To save content items to your account,
please confirm that you agree to abide by our usage policies.
If this is the first time you use this feature, you will be asked to authorise Cambridge Core to connect with your account.
Find out more about saving content to .
To save content items to your Kindle, first ensure firstname.lastname@example.org
is added to your Approved Personal Document E-mail List under your Personal Document Settings
on the Manage Your Content and Devices page of your Amazon account. Then enter the ‘name’ part
of your Kindle email address below.
Find out more about saving to your Kindle.
Note you can select to save to either the @free.kindle.com or @kindle.com variations.
‘@free.kindle.com’ emails are free but can only be saved to your device when it is connected to wi-fi.
‘@kindle.com’ emails can be delivered even when you are not connected to wi-fi, but note that service fees apply.
In view of the increasing complexity of both cardiovascular implantable electronic devices (CIEDs) and patients in the current era, practice guidelines, by necessity, have become increasingly specific. This document is an expert consensus statement that has been developed to update and further delineate indications and management of CIEDs in pediatric patients, defined as ≤21 years of age, and is intended to focus primarily on the indications for CIEDs in the setting of specific disease categories. The document also highlights variations between previously published adult and pediatric CIED recommendations and provides rationale for underlying important differences. The document addresses some of the deterrents to CIED access in low- and middle-income countries and strategies to circumvent them. The document sections were divided up and drafted by the writing committee members according to their expertise. The recommendations represent the consensus opinion of the entire writing committee, graded by class of recommendation and level of evidence. Several questions addressed in this document either do not lend themselves to clinical trials or are rare disease entities, and in these instances recommendations are based on consensus expert opinion. Furthermore, specific recommendations, even when supported by substantial data, do not replace the need for clinical judgment and patient-specific decision-making. The recommendations were opened for public comment to Pediatric and Congenital Electrophysiology Society (PACES) members and underwent external review by the scientific and clinical document committee of the Heart Rhythm Society (HRS), the science advisory and coordinating committee of the American Heart Association (AHA), the American College of Cardiology (ACC), and the Association for European Paediatric and Congenital Cardiology (AEPC). The document received endorsement by all the collaborators and the Asia Pacific Heart Rhythm Society (APHRS), the Indian Heart Rhythm Society (IHRS), and the Latin American Heart Rhythm Society (LAHRS). This document is expected to provide support for clinicians and patients to allow for appropriate CIED use, appropriate CIED management, and appropriate CIED follow-up in pediatric patients.
Statutory interpretation is a problem that is of crucial importance for legal practice and theory, political discussions, ethical issues, and public information. A substantial majority of the US Supreme Court’s case load involves statutory construction, nearly two-thirds of its docket by one recent estimate, and in the years ahead, courts will be asked to construe the meaning of thousands of sections of legislation. However, as Katzmann (2014, 3–10) emphasized, the interpretation of legal texts affects not only daily rulings in the courts at all levels, but even what have become political issues vital to the legal system such as televised confirmation hearings for US Supreme Court nominees. Statutes affect all aspects of our daily lives, including the most pressing public policy issues at a given time. However, although ideally the language of the statute should be clear, the texts passed by legislative bodies, such as the US Congress, can be vague, ambiguous, structurally complex in expression, or even apparently logically inconsistent. Fundamental values of our societies, emerging in the controversies on the issues of freedom of speech, abortion, marriage, or self-defense, are primarily debated as matters of interpretation.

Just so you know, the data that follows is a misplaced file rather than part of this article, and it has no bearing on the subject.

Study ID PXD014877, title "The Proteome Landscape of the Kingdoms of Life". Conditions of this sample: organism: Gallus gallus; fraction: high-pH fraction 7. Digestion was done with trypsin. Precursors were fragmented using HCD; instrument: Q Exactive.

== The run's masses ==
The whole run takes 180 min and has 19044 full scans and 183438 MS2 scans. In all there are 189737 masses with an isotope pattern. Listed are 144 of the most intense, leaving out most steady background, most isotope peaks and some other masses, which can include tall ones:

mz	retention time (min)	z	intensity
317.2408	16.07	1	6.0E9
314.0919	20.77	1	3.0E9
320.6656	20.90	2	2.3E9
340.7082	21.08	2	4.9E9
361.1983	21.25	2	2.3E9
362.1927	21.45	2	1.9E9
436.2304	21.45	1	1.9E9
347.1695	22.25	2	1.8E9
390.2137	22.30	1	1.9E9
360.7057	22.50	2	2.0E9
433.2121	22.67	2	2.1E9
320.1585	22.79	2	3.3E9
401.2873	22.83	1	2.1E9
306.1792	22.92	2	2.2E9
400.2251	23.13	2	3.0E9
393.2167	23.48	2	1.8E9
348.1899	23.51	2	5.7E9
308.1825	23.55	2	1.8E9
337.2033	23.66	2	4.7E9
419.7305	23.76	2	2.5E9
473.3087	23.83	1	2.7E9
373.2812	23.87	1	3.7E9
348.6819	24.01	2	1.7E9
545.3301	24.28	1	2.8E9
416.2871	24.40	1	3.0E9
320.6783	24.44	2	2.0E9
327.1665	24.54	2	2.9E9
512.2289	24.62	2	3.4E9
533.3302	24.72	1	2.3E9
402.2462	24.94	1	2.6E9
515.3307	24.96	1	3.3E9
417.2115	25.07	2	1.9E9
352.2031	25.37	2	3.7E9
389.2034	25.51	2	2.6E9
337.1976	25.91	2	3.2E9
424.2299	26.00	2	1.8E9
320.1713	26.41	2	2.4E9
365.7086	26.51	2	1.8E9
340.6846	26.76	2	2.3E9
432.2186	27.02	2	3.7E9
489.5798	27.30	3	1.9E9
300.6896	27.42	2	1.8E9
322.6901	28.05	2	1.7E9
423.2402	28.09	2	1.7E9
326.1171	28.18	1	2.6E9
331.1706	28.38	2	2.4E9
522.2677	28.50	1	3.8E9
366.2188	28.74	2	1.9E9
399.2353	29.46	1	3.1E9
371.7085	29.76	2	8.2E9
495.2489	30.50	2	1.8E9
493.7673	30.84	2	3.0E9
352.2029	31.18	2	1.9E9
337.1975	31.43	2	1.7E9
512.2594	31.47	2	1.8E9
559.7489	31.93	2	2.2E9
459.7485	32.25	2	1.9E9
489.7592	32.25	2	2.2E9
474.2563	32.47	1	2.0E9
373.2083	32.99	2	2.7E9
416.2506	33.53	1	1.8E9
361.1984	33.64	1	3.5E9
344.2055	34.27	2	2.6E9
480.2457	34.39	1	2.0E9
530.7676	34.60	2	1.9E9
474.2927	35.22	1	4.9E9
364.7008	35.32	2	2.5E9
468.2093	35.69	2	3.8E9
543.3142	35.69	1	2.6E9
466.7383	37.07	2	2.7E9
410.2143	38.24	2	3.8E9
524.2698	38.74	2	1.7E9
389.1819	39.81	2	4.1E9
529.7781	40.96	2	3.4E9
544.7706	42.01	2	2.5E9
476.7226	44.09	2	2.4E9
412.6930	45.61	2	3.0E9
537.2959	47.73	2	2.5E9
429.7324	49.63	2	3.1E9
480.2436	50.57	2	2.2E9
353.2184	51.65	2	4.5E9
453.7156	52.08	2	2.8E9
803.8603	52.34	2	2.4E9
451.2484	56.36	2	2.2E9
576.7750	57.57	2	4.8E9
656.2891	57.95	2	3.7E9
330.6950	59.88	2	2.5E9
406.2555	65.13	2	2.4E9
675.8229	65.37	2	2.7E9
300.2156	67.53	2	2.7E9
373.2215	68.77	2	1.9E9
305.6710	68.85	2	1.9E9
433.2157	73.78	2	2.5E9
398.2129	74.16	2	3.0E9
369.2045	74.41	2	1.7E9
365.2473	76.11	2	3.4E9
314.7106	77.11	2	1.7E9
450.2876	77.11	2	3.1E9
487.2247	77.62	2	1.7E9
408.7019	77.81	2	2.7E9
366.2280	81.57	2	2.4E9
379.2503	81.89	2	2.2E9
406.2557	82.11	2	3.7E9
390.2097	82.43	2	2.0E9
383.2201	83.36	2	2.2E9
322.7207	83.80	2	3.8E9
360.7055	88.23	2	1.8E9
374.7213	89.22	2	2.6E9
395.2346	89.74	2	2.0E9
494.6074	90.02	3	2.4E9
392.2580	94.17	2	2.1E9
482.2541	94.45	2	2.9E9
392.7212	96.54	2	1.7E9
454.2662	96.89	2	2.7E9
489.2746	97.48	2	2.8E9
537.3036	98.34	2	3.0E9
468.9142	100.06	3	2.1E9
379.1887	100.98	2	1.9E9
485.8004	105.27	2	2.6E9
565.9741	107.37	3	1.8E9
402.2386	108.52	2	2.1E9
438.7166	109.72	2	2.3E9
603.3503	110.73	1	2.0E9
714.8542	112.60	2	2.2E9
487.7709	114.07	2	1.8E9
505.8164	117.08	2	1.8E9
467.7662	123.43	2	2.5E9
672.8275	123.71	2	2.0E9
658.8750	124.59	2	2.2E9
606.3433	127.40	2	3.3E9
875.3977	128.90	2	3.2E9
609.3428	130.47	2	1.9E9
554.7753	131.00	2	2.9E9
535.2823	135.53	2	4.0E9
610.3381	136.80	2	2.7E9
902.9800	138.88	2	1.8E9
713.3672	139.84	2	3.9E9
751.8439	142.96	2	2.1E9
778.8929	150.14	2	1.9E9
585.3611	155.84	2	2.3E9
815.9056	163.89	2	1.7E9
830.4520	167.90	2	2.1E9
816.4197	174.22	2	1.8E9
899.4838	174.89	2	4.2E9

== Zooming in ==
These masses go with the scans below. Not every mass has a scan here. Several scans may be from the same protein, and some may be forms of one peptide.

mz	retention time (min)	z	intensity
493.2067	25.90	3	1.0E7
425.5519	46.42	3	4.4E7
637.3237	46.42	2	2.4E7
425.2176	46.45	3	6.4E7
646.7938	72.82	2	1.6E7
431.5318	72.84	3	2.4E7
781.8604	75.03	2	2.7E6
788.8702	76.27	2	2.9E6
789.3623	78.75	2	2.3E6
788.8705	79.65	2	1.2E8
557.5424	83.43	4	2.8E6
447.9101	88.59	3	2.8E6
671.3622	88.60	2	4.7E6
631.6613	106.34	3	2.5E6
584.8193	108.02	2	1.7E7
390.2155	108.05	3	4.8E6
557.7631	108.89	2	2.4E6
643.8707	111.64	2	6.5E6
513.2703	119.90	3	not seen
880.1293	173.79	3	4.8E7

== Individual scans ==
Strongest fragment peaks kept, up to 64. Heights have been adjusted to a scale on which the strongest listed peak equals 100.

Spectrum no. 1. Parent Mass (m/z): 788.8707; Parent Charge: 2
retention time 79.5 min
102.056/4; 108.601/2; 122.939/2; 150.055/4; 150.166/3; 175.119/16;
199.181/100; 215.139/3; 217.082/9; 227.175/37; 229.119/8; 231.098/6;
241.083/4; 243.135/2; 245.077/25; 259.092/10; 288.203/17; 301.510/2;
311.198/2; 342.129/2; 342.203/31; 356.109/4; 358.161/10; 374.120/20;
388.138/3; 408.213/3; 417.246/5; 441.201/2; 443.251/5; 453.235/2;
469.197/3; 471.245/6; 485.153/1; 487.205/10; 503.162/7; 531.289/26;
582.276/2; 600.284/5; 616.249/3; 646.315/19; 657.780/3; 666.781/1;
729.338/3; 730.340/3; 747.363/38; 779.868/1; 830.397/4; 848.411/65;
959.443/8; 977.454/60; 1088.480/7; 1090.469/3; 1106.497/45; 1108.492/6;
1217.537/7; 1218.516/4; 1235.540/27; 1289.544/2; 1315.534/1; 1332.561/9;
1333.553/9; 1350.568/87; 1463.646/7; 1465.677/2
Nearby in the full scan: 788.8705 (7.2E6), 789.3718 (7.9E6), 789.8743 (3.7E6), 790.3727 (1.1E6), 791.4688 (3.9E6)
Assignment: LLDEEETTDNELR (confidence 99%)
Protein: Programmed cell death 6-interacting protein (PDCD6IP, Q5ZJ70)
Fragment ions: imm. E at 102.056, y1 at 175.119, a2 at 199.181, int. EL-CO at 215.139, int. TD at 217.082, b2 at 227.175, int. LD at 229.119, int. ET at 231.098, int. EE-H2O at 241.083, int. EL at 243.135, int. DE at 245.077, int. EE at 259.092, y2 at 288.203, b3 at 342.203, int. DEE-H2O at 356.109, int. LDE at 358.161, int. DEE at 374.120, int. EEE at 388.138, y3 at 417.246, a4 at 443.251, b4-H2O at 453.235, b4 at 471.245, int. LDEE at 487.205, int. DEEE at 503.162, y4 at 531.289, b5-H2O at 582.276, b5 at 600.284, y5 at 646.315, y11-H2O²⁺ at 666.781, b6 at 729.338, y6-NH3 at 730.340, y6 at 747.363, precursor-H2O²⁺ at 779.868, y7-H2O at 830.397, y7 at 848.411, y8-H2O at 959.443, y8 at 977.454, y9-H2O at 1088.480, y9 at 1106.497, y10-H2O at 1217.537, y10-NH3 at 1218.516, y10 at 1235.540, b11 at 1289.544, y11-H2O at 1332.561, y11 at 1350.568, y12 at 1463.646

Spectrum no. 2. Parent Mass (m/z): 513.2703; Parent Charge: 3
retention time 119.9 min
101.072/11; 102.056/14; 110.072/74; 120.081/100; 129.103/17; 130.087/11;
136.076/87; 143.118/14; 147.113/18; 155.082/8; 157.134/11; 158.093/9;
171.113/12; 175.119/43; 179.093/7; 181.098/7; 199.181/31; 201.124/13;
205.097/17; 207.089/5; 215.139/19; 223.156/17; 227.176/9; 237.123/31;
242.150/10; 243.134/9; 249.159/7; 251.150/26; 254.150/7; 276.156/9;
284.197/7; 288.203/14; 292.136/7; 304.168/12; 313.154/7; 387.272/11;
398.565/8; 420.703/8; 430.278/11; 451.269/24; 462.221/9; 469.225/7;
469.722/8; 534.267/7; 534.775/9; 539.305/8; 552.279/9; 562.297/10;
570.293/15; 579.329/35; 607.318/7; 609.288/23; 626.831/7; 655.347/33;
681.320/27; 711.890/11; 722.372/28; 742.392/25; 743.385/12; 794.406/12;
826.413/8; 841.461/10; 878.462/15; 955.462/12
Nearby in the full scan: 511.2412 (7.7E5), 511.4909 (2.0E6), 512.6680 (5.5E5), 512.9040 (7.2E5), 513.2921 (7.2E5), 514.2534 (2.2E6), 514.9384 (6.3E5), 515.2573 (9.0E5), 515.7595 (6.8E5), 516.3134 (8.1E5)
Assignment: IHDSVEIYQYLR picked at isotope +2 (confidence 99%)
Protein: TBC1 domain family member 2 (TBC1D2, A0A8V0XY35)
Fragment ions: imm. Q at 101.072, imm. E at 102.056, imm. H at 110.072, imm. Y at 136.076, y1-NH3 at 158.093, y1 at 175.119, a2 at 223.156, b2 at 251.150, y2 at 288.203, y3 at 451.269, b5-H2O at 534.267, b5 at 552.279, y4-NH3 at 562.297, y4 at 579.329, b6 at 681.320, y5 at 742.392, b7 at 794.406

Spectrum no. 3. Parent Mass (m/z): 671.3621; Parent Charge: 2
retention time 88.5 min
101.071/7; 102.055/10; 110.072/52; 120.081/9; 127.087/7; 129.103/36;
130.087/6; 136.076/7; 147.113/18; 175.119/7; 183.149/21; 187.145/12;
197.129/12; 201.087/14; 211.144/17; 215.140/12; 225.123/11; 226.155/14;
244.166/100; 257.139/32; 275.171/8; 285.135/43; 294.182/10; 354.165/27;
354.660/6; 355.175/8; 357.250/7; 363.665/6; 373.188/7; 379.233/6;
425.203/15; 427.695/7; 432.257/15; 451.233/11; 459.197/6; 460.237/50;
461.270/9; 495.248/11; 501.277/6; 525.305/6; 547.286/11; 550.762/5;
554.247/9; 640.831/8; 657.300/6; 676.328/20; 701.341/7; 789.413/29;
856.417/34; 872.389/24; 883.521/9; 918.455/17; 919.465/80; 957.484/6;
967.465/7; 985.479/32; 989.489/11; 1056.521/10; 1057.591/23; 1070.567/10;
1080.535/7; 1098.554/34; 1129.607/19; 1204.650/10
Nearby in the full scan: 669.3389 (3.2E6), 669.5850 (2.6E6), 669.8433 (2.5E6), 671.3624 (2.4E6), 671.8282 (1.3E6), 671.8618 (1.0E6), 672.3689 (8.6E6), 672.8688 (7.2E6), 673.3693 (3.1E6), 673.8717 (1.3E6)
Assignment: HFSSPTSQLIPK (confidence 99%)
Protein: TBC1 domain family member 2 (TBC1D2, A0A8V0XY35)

In our previous chapter on ambiguity, we underscored how the logical form of a legal statement does not provide the proposition expressed. The meaning of an utterance – the product of a verbal act performed in a specific context (Leech 1983, 14) – cannot be the simple output of a decoding process (Sperber and Wilson 1995, 182; Recanati 2003, 56), or “semantic interpretation” (Leech 1983, 5). The logical form (also called “semantic representation”) that can be recovered through the mere decoding of an utterance through the application of the rules of grammar (Sperber and Wilson 1995, 9–10) does not deliver complete propositions, but only “semantic schemata” (Recanati 2003, 56).
For many readers the paradigm of argumentation in a legal setting is that of the trial, an instance of the type of dialogue called the persuasion dialogue or critical discussion in the argumentation literature (van Eemeren and Grootendorst, 1992; Walton, 1999; Prakken, 2009). This setting is an adversarial one. For example, in a criminal case the prosecution’s role is not only to support its claim that the defendant committed the crime by bringing forward evidence, but also to attack the arguments of the other side, defend its own arguments against these attacks, and prove its own claim to the standard required, that of beyond reasonable doubt in the common law system. With this paradigm in mind, it is easy to jump to the generalization that legal argumentation is a kind of persuasion dialogue in which each side is trying to persuade the trier of fact to accept its view of the matter (Feteris, 1999, 171–174; Kloosterhuis, 2013).
In our previous chapters, we underscored the role of interpretative arguments in the justification of the passage from a legal text to a legal rule (Hage, 1996, 214; Tarello, 1980), where the latter is intended as a normative premise under which an individual case can be “subsumed” or classified (Moreso & Chilovi, 2018). Legal interpretation can be compared to the common understanding and processing of utterances in ordinary conversation (Smolka & Pirker, 2016), in which semantic content is only a vehicle for getting to the “speaker’s meaning,” i.e., what is communicated – a richer content to which semantic “meaning and obvious background assumptions have both contributed” (Soames, 2008, 411; see also Butler, 2016; Carston, 2013; Horn, 1995; Miller, 1990).